I want to write my String into my flash via SPI Memory library once a second. My String is about 50 bytes. But it's telemetry data so it will change at every loop, so I think I need to write it different addresses. What is this address actually? Can I assign an address as an integer? And how much data can I storage in an address?
int address = 1;
I don't know the exact answer to your question because I know nothing about your device other than it is an 8Mbyte device.
An int wouldn't be my choice for an address, because
a) I can't think of many devices with a signed address space
b) if the address is a byte address, then an int would be insufficient on an AVR (you didn't say which processor you were using), though it may be adequate for a page address.
An address is a unique memory location within the flash memory of the device. The address range starts from 0 and increments by 1 for each successive memory location within the device.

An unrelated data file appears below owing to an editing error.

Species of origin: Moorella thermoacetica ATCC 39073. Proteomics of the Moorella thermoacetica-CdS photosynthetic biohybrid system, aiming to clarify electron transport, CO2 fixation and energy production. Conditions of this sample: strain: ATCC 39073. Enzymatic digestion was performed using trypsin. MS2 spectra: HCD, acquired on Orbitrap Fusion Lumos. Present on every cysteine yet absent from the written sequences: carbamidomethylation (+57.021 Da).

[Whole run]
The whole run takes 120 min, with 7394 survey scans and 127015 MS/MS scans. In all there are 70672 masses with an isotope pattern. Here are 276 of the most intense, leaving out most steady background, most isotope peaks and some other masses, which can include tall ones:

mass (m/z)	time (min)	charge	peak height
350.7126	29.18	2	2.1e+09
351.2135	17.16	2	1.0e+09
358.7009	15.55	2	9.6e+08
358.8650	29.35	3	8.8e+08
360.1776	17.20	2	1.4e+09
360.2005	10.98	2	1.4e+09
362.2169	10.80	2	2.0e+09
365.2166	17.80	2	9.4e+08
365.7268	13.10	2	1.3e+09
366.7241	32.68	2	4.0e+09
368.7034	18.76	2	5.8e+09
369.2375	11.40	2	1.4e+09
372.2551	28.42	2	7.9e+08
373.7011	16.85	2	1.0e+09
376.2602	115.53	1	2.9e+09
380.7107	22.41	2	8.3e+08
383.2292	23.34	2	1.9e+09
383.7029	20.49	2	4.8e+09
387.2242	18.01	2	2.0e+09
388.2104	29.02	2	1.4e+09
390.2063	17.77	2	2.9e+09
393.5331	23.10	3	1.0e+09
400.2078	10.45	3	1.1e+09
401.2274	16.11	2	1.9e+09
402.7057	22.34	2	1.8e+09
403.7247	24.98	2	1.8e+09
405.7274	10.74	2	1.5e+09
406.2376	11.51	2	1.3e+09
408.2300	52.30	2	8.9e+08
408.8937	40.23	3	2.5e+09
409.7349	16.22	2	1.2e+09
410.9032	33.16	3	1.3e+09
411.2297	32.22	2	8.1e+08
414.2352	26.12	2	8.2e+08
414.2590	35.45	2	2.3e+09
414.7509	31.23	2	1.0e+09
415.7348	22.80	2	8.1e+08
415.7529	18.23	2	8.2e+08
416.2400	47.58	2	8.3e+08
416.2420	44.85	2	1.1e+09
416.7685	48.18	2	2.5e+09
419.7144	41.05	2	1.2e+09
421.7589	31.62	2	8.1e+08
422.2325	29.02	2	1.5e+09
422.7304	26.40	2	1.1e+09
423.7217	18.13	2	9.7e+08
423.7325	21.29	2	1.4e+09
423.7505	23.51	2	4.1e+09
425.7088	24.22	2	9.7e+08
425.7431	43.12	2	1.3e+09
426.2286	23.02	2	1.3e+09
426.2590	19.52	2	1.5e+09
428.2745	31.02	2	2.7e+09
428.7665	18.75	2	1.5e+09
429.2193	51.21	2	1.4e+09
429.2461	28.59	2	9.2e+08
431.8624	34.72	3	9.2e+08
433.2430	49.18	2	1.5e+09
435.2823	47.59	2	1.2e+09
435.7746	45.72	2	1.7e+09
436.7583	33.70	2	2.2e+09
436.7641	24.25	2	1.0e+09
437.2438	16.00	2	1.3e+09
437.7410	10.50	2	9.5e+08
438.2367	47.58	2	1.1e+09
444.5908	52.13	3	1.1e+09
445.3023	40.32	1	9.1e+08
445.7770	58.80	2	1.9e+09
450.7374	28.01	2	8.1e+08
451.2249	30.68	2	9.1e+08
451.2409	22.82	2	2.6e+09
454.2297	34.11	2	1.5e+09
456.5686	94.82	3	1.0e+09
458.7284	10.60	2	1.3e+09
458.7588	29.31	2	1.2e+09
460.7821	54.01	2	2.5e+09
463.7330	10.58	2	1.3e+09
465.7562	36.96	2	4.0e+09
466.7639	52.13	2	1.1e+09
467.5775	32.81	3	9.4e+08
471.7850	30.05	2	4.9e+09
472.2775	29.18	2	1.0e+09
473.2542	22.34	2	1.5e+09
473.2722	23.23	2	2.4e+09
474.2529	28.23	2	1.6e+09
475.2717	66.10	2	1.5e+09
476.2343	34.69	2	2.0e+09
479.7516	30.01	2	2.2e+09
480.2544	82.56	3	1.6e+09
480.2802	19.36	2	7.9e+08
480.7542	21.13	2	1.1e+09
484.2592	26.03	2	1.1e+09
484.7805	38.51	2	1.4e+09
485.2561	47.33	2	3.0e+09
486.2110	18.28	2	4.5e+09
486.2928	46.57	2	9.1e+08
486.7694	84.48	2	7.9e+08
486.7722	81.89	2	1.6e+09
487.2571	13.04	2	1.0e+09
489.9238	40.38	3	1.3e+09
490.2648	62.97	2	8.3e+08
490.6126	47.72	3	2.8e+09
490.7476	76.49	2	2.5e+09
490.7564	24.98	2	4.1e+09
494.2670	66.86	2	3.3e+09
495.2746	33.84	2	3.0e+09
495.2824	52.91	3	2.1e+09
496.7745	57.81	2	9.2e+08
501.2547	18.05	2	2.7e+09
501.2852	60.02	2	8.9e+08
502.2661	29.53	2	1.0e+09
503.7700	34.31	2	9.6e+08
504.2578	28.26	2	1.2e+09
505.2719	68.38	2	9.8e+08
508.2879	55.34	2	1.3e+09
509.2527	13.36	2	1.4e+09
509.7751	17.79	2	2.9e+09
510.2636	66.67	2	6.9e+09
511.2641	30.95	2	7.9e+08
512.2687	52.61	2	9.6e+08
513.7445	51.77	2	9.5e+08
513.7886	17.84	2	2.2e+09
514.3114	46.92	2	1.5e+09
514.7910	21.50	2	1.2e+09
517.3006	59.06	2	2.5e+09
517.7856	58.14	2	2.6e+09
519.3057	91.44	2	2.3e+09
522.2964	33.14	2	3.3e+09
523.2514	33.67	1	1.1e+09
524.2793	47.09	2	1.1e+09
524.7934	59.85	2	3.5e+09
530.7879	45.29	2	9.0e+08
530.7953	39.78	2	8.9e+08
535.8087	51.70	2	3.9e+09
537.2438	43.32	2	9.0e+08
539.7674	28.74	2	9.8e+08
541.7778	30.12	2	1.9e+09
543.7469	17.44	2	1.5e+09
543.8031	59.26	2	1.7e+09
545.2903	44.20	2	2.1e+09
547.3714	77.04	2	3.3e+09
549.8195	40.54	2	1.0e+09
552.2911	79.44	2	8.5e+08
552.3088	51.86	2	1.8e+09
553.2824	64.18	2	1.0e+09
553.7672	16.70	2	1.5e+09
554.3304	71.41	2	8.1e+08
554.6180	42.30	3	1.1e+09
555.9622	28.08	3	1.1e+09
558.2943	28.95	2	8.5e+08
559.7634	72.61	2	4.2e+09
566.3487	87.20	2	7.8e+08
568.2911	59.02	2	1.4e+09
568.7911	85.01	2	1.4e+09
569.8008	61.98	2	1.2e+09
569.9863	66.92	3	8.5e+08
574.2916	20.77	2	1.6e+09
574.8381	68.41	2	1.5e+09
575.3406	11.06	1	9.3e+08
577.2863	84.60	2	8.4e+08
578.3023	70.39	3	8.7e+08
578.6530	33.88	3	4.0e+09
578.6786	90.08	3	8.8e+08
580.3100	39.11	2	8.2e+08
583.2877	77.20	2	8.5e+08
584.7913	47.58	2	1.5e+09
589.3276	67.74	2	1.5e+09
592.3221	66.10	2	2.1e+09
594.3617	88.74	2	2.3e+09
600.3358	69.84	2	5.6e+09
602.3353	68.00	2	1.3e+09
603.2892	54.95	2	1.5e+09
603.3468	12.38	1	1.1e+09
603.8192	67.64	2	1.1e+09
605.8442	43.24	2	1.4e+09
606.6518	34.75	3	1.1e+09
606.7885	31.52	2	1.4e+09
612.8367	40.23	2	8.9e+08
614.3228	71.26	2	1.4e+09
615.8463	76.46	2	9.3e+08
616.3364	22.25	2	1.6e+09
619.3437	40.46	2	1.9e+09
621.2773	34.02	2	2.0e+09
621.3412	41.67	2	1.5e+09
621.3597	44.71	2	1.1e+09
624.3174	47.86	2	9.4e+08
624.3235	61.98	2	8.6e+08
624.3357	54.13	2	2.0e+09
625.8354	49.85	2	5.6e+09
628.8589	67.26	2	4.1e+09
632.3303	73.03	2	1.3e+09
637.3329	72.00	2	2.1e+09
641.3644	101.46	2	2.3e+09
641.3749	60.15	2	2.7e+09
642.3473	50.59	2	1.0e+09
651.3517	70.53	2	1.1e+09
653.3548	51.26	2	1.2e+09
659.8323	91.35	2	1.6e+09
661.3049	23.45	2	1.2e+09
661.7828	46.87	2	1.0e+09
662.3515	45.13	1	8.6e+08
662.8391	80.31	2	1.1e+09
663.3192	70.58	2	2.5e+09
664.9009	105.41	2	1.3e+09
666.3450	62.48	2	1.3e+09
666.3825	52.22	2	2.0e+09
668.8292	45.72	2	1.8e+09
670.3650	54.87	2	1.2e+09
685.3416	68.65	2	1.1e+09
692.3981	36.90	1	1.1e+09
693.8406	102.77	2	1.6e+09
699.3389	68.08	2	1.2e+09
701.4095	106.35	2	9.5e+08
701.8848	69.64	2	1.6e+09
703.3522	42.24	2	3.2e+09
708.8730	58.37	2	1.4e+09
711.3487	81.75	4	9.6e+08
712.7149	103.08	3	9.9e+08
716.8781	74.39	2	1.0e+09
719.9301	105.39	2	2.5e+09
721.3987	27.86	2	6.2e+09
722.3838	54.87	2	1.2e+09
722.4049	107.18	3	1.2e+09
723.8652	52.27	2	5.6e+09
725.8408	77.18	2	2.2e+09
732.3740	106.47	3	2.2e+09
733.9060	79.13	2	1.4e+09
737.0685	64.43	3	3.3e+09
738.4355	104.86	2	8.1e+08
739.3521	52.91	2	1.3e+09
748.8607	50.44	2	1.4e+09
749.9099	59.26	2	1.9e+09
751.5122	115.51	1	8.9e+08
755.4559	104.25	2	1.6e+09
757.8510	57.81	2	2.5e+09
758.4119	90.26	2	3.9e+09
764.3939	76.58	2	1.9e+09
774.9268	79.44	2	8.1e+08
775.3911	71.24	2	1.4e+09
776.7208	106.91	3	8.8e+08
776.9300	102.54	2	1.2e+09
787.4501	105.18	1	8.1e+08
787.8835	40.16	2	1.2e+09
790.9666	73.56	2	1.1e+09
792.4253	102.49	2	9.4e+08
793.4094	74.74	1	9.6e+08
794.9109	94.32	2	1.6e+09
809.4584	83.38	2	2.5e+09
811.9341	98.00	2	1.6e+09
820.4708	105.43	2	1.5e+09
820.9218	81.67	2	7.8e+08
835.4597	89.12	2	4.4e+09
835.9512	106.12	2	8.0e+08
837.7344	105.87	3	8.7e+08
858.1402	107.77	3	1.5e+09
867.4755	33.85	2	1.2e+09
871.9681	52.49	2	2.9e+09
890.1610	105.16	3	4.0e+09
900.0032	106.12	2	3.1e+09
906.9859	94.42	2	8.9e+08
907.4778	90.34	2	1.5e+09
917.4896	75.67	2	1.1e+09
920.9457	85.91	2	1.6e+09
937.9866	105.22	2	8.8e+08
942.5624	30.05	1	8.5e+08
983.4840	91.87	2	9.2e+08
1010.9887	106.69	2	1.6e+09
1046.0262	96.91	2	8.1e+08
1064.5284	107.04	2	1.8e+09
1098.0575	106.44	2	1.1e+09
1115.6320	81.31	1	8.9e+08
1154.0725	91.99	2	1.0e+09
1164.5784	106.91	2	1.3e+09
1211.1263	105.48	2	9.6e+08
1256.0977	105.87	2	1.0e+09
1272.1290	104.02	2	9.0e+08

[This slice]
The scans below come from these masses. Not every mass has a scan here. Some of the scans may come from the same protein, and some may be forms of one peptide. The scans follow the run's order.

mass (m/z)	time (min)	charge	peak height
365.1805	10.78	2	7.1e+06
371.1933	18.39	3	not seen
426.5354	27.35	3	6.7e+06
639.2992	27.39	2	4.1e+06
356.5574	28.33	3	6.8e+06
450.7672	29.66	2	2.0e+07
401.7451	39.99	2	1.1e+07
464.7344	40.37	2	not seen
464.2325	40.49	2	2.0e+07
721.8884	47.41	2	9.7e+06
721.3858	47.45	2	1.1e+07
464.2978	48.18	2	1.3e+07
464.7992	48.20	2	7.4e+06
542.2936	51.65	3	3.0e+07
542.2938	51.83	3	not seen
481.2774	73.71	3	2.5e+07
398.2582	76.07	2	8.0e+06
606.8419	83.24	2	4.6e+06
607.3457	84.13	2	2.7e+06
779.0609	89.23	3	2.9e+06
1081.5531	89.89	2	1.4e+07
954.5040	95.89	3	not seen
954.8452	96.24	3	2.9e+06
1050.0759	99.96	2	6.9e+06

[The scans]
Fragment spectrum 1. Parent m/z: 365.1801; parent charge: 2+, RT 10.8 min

At a very simple level, if you were to write your 50 byte string starting at address 0, then that would write the characters into addresses 0 to 49. Your next string would then be written to addresses 50 to 99 and so on.
There's a bit more to it than that - but that's the basics.
Ok, so KB = kilobyte = 1024 bytes (not 1000!) and therefore 64Kb = 65,536 bytes (64 x 1024). Flash memory is divided up into chunks of various sizes - and these vary (I think!) depending on the storage capacity of the chip. So Erase 64Kb block does what it says, it erases 64Kb of memory. You usually have to tell the chip which 64Kb block you want to erase.
I'm looking at a datasheet now for a flash device and it says it has 4Kb sectors, so a sector holds 4096 bytes. Therefore Erase Sector on this device will erase 4Kb of memory.
Most flash can only write in 256 byte blocks so writing 50 bytes at a time on address 0 then at address 50 a second later is not going to work.
It is better to accumulate the data first to fill a full 256 byte block (that's 5 seconds worth of data), then write it to flash, then you can increment your address pointer to the next block (address 0 to 256)